Permanent Make-Up: Would You Do It?
By Susan Cody on March 05, 2011
Permanent makeup, as we know it, has been around for about three decades. Now a mainstream service, both women and men are paying to have their eyes and lips permanently lined, their lips and eyelids permanently colored and eyebrows tattooed in. The reasons are varied – some have lost their facial hair to alopecia and want eyebrows permanently placed so that they no longer have to worry about drawing them in every day. Some are too infirm to apply their own make-up. Others do it simply for beauty – to wake up feeling ready for the day and heading out the door with already painted lips and eyes. For many, it’s a dream come true. But for others, these procedures can lead to infections, pain and permanent scarring or disfigurements.
What most qualified permanent make-up artists complain about is the lack of regulation in the business and the fact that anyone can do this, from fancy offices or basement studios with products (machinery and ink) purchased over the internet where ingredients aren’t necessarily monitored. When unqualified make-up artists apply these inks, along with machines purchased online, their clients risk very serious infections like HIV, hepatitis or staph, with generally no recourse other than to see a qualified medical doctor for treatment and on to a qualified cosmetic surgeon to correct damage done by make-up artists with little or no experience or expertise. The cost of this can be enormous. Allergies are also a great risk. Some artists double dip into ink used for a variety of clients or re-use needles, drastically increasing the risk of infections.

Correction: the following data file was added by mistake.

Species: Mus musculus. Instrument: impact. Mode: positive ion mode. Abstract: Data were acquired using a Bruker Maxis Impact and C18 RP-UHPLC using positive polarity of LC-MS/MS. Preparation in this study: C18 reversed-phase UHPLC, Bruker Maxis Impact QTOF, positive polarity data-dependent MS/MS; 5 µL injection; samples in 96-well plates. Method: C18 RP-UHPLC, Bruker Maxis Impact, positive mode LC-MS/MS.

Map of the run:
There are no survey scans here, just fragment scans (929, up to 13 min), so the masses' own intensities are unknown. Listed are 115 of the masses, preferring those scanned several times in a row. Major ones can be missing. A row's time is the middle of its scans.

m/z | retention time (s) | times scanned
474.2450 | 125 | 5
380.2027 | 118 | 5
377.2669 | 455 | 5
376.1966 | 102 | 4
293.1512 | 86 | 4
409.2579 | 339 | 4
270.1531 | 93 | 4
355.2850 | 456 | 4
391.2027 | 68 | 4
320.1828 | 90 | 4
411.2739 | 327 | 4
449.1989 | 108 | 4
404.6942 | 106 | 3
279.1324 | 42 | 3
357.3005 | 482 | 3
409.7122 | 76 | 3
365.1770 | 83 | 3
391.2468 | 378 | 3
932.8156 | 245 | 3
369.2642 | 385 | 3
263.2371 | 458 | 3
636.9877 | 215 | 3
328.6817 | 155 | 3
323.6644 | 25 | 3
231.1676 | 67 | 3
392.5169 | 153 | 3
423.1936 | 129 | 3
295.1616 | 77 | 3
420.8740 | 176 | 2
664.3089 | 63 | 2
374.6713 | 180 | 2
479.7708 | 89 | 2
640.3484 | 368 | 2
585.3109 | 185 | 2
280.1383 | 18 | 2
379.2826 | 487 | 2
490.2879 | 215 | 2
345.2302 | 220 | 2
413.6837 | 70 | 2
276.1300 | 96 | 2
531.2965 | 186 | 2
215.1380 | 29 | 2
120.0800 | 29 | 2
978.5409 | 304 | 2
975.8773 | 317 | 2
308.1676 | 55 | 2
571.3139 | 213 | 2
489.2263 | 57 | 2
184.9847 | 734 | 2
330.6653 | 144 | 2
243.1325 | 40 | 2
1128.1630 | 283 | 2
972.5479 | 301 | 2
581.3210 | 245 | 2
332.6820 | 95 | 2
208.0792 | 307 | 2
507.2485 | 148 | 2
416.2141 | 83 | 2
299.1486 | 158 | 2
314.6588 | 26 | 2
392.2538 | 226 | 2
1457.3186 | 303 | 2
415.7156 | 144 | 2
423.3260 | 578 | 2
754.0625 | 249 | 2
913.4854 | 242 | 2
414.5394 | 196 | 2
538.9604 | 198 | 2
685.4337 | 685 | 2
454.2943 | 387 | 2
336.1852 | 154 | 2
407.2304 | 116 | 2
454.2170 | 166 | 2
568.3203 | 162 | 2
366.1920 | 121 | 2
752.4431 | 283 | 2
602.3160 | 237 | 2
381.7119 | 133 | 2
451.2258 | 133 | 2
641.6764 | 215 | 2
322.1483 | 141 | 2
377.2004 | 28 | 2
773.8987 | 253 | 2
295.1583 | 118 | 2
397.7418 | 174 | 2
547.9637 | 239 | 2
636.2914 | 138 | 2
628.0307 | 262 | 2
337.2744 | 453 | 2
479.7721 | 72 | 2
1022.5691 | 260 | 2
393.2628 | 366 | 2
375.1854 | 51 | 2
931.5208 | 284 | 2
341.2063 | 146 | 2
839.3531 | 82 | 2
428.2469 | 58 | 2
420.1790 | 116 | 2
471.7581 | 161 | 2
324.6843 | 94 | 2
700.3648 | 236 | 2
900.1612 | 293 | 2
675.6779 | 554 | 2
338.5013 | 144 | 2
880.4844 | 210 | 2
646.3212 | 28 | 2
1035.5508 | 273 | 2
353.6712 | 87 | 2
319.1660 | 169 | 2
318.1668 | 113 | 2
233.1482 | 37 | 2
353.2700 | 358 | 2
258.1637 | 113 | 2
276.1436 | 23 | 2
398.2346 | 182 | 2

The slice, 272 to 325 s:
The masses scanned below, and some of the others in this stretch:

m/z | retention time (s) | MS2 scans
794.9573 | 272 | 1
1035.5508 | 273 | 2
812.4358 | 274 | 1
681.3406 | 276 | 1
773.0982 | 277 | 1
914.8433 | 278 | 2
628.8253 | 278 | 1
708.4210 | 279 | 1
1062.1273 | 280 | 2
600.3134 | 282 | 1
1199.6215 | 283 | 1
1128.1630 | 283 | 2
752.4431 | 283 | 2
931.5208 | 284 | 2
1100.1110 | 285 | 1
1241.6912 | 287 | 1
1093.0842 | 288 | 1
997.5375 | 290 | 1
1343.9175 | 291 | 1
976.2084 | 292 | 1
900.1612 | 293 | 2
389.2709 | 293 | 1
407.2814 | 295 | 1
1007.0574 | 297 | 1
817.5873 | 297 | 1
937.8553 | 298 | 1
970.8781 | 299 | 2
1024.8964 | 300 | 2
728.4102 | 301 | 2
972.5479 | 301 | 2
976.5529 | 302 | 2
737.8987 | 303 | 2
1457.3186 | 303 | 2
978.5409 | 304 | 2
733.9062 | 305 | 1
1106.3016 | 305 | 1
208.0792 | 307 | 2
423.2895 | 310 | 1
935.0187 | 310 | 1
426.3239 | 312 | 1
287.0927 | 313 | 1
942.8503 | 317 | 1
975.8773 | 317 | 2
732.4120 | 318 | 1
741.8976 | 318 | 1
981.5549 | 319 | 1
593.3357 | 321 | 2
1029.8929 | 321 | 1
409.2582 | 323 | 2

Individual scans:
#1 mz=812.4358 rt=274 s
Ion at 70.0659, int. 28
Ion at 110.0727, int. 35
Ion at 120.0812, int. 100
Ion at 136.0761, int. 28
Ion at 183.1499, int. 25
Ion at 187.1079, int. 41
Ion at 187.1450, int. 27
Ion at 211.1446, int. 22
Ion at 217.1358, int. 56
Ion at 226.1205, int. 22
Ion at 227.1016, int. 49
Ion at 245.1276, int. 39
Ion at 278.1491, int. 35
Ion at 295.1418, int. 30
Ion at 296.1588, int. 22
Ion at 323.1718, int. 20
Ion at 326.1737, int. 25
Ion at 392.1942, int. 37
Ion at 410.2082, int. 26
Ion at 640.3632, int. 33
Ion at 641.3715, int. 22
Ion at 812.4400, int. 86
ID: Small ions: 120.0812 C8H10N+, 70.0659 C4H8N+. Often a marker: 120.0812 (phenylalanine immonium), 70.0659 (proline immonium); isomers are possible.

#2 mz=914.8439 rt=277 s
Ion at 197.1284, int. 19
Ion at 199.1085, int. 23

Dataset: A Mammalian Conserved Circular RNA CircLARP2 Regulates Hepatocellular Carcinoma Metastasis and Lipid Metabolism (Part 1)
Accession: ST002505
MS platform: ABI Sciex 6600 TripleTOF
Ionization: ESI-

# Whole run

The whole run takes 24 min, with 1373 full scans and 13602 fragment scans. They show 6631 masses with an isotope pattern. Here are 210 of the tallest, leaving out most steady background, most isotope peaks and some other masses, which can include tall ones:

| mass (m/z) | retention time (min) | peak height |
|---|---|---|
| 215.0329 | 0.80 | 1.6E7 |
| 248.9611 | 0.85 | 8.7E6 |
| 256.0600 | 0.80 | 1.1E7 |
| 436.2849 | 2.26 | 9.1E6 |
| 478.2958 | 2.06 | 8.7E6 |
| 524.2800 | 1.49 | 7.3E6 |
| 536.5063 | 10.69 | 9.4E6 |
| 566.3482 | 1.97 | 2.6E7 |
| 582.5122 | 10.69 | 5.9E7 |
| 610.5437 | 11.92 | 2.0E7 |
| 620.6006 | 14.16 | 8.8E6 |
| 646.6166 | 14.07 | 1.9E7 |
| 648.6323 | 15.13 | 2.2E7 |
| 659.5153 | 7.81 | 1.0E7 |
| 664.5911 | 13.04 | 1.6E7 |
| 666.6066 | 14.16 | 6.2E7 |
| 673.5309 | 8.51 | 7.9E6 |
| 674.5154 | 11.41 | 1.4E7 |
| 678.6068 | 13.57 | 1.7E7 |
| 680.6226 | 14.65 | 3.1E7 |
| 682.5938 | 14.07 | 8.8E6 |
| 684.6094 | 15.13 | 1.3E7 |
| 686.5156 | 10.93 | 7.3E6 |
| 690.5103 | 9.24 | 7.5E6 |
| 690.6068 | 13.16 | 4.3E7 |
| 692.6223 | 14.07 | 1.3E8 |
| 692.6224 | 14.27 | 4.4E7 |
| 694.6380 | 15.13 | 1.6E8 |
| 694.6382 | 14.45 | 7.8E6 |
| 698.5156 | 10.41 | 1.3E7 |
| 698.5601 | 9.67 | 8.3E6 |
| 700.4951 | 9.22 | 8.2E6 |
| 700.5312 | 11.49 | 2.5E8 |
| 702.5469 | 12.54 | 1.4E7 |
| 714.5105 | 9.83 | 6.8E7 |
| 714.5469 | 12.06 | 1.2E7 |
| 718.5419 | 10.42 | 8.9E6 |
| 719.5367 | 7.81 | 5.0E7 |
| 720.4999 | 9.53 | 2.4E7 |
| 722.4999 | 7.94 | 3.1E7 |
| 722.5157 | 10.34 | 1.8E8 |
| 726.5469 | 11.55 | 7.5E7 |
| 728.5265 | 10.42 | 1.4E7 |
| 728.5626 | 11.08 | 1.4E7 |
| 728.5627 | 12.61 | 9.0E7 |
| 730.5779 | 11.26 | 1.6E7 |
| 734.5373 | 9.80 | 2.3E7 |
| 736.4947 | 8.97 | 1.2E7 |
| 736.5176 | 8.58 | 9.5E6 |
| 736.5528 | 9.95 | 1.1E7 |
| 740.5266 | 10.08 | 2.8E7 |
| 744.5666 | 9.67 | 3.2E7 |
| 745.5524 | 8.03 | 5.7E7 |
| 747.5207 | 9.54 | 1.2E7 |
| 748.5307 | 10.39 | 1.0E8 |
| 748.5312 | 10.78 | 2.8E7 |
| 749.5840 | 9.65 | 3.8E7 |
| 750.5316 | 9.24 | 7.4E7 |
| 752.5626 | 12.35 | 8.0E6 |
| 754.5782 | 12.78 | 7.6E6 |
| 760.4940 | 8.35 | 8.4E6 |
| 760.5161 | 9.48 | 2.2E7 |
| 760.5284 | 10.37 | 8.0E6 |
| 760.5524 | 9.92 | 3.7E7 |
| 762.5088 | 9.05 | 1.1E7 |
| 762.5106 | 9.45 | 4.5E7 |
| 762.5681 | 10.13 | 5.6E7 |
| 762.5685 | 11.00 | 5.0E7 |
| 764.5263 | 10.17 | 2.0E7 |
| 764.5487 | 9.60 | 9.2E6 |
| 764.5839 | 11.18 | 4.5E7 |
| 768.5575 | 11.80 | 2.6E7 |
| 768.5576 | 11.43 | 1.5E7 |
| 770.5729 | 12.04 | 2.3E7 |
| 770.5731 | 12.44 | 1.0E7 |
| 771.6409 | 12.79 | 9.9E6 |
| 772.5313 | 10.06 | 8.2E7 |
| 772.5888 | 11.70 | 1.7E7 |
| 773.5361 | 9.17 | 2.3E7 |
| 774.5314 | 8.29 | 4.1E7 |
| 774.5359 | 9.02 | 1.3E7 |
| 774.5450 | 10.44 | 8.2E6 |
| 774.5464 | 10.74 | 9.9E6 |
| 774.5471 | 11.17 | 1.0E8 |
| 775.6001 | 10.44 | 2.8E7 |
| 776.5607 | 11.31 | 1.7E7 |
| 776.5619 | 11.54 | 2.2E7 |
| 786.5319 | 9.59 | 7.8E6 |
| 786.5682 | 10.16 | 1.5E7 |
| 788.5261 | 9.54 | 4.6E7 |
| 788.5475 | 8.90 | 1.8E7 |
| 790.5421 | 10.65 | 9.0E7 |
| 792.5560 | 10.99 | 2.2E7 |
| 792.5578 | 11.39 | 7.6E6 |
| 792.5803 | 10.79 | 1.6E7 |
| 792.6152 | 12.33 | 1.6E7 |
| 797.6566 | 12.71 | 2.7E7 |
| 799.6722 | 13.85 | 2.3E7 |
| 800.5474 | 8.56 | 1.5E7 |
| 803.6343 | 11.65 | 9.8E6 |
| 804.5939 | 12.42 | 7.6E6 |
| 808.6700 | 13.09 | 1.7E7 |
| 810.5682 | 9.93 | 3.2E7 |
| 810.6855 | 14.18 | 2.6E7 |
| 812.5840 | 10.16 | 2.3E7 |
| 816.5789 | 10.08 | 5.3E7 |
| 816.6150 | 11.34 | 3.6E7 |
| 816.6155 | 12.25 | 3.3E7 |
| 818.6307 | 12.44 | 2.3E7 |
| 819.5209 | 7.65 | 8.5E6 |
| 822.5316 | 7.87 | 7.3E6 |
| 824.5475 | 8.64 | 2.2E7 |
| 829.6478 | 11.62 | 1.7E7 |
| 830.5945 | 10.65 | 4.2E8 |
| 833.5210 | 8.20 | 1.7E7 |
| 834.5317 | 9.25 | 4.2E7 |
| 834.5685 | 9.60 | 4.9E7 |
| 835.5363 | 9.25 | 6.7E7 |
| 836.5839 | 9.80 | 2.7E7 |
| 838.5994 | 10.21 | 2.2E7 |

Dermatologists and cosmetic surgeons are now looking for mandatory minimum hours of training (much like aestheticians who require up to 2,000 hours of training, as opposed to no required hours for permanent make-up artists) and certification. Stories of burned eyes and mouths, blisters that can take up to a year to heal and serious and sometimes deadly infections and allergies are being reported more frequently because the services are used more frequently, with some clients ending up in hospitals.
Bottom line: like any cosmetic procedures, we often get what we pay for. Insisting on a qualified dermatologist or cosmetic surgeon may be the difference between loving the products and its effect on self-esteem - or infections or permanent disfigurement. Know where the machinery and inks are coming from and make sure both are regulated. And make sure that if something goes wrong, you have some recourse to fix any problems that may arise.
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